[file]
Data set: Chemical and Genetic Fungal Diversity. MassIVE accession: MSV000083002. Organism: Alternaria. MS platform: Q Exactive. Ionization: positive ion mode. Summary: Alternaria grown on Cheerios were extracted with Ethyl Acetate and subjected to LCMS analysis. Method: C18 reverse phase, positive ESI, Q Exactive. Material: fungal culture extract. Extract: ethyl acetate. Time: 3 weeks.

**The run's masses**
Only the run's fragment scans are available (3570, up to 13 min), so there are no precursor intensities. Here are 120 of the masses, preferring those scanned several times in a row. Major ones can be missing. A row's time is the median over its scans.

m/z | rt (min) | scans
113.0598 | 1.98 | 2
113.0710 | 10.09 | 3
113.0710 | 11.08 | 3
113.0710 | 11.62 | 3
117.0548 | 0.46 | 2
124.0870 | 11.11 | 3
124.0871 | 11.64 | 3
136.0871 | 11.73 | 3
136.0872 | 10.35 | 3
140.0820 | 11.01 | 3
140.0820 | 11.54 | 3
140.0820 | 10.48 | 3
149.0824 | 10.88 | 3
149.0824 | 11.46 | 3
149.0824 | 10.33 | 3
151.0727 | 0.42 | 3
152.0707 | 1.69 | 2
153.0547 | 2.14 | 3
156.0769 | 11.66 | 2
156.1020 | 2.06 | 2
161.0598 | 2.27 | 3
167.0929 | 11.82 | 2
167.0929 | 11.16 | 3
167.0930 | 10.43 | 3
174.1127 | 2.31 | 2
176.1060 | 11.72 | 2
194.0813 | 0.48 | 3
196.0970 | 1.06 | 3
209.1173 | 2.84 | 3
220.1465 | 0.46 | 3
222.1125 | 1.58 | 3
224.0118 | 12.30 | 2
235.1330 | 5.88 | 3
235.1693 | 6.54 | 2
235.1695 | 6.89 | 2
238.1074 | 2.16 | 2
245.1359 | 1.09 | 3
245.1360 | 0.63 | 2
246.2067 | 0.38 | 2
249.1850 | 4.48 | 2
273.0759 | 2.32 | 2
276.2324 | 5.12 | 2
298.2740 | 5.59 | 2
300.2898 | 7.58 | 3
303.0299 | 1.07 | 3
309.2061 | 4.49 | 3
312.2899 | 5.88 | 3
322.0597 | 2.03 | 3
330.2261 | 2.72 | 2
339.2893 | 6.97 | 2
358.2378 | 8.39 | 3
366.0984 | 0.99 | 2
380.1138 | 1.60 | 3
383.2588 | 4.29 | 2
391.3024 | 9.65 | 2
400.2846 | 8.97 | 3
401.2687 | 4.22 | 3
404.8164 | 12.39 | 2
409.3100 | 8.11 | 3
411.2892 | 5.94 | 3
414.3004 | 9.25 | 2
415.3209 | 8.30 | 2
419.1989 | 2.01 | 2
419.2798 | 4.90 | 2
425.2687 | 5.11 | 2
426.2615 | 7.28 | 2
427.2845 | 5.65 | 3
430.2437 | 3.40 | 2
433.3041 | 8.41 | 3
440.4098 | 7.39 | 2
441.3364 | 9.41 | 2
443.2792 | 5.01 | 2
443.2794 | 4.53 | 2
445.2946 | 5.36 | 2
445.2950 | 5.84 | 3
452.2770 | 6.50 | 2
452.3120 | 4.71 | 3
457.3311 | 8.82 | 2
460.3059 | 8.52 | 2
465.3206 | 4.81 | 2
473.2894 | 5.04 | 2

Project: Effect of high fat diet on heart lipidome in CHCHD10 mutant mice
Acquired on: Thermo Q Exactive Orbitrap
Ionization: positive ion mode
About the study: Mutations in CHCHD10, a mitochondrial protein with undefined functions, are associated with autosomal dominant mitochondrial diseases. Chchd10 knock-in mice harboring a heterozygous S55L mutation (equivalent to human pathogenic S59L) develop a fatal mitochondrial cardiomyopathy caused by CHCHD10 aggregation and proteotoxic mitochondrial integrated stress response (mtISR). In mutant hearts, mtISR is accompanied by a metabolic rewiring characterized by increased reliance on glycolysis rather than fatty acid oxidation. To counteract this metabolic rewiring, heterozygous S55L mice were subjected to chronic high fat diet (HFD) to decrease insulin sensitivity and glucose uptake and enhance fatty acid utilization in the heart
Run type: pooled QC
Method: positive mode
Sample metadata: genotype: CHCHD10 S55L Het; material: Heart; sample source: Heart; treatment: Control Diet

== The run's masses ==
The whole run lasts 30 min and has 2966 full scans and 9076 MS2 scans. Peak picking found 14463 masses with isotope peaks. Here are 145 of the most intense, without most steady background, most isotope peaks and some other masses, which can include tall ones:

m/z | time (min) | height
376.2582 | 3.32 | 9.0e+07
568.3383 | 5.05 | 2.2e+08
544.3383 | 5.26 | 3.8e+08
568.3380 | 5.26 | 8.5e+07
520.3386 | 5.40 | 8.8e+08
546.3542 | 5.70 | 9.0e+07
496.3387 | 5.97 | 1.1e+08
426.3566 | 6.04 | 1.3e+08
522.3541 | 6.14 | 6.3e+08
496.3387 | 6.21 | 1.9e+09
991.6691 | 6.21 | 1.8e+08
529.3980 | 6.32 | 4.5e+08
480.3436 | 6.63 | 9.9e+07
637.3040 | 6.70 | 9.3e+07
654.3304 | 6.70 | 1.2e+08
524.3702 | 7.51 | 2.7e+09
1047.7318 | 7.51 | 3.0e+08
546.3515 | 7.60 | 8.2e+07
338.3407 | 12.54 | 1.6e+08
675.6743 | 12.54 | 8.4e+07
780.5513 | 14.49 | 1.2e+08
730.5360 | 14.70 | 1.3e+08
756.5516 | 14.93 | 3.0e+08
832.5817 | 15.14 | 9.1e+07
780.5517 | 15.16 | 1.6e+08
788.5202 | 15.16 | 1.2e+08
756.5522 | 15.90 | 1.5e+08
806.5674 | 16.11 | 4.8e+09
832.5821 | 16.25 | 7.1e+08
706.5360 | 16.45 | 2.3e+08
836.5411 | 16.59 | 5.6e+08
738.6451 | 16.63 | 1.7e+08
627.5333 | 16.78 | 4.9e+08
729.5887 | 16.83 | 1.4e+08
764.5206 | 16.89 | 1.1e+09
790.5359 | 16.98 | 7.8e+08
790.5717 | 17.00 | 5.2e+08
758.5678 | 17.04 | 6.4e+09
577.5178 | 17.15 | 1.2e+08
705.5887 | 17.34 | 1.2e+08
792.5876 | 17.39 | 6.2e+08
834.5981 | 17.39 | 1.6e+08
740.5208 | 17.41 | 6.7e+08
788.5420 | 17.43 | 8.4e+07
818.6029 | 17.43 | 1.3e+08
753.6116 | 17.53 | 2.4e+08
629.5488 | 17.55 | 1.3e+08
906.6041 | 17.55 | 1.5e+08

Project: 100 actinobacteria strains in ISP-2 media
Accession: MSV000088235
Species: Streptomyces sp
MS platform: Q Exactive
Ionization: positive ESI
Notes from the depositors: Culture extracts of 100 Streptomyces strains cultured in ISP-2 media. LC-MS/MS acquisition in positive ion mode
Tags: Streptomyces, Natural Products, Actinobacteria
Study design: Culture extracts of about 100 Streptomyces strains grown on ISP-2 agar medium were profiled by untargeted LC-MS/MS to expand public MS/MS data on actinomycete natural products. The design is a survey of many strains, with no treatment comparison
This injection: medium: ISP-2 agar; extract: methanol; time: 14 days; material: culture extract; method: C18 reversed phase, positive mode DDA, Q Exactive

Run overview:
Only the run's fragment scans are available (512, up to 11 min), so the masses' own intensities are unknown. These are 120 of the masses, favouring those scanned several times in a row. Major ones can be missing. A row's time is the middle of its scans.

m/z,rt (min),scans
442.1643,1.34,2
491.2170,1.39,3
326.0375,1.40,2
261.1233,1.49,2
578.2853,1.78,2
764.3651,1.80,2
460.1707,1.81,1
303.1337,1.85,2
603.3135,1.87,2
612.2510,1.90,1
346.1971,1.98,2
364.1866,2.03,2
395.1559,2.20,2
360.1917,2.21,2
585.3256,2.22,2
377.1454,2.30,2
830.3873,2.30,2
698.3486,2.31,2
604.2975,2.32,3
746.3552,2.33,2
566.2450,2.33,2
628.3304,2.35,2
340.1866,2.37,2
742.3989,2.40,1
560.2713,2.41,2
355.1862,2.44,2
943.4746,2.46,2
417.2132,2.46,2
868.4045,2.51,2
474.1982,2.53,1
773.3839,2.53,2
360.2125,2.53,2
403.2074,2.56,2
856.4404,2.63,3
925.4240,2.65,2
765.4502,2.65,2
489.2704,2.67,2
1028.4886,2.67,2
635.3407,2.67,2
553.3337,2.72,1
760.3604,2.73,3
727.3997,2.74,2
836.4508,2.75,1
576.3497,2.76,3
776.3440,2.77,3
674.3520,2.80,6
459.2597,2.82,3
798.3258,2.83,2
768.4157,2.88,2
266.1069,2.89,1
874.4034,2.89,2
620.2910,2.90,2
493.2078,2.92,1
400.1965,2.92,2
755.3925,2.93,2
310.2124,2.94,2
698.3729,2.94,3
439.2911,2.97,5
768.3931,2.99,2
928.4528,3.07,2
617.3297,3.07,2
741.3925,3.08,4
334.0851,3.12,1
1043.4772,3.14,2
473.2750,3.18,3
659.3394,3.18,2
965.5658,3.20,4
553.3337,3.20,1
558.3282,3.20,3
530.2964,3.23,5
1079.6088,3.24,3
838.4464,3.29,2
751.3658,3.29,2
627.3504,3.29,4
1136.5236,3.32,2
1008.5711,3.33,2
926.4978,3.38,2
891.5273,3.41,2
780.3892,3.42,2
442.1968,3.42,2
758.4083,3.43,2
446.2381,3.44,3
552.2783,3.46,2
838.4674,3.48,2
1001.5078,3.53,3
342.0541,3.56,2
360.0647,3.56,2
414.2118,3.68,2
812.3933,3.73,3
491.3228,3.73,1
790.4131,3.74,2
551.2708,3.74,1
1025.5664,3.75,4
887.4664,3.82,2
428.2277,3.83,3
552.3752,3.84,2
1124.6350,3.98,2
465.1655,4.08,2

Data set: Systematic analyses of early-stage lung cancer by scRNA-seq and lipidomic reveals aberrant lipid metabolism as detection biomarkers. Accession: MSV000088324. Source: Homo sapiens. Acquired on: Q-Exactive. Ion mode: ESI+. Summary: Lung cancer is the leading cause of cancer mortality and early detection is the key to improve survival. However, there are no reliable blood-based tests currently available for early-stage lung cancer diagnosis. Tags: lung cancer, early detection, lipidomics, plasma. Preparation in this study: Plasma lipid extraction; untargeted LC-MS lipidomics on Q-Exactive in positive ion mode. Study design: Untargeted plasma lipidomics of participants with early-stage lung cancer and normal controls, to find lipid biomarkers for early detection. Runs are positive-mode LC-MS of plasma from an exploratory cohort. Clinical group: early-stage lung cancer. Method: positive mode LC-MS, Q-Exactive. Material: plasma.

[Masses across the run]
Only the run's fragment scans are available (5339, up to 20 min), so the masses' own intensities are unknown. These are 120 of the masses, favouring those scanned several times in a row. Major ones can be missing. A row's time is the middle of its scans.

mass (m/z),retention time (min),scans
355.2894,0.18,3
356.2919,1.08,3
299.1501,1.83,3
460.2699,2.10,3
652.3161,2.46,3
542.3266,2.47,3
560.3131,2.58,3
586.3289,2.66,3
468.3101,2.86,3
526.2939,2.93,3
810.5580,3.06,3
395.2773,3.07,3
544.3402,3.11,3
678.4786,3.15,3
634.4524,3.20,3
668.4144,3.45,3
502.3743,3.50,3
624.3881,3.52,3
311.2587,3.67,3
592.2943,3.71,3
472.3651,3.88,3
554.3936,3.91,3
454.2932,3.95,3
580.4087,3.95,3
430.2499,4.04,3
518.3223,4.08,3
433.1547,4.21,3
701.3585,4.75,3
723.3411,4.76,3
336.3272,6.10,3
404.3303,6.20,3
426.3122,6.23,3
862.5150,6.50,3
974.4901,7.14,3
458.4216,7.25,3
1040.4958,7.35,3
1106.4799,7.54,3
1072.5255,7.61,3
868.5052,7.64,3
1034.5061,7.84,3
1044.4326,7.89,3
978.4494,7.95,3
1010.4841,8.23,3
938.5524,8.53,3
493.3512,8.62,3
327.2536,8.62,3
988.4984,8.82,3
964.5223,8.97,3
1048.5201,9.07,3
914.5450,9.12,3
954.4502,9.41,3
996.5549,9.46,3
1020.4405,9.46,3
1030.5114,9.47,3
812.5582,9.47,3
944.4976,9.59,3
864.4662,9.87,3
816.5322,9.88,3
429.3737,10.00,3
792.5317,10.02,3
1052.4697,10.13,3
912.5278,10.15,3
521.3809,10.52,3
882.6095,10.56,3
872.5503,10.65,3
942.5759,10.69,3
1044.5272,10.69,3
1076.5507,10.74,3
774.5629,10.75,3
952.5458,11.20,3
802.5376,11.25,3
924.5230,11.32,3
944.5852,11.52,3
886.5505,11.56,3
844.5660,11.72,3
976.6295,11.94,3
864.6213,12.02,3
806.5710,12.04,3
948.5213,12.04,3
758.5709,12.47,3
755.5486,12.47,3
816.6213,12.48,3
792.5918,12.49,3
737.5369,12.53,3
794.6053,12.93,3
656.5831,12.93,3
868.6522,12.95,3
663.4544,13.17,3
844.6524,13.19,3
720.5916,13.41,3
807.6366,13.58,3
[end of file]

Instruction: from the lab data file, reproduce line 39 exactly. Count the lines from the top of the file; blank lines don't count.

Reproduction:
235.1695 | 6.89 | 2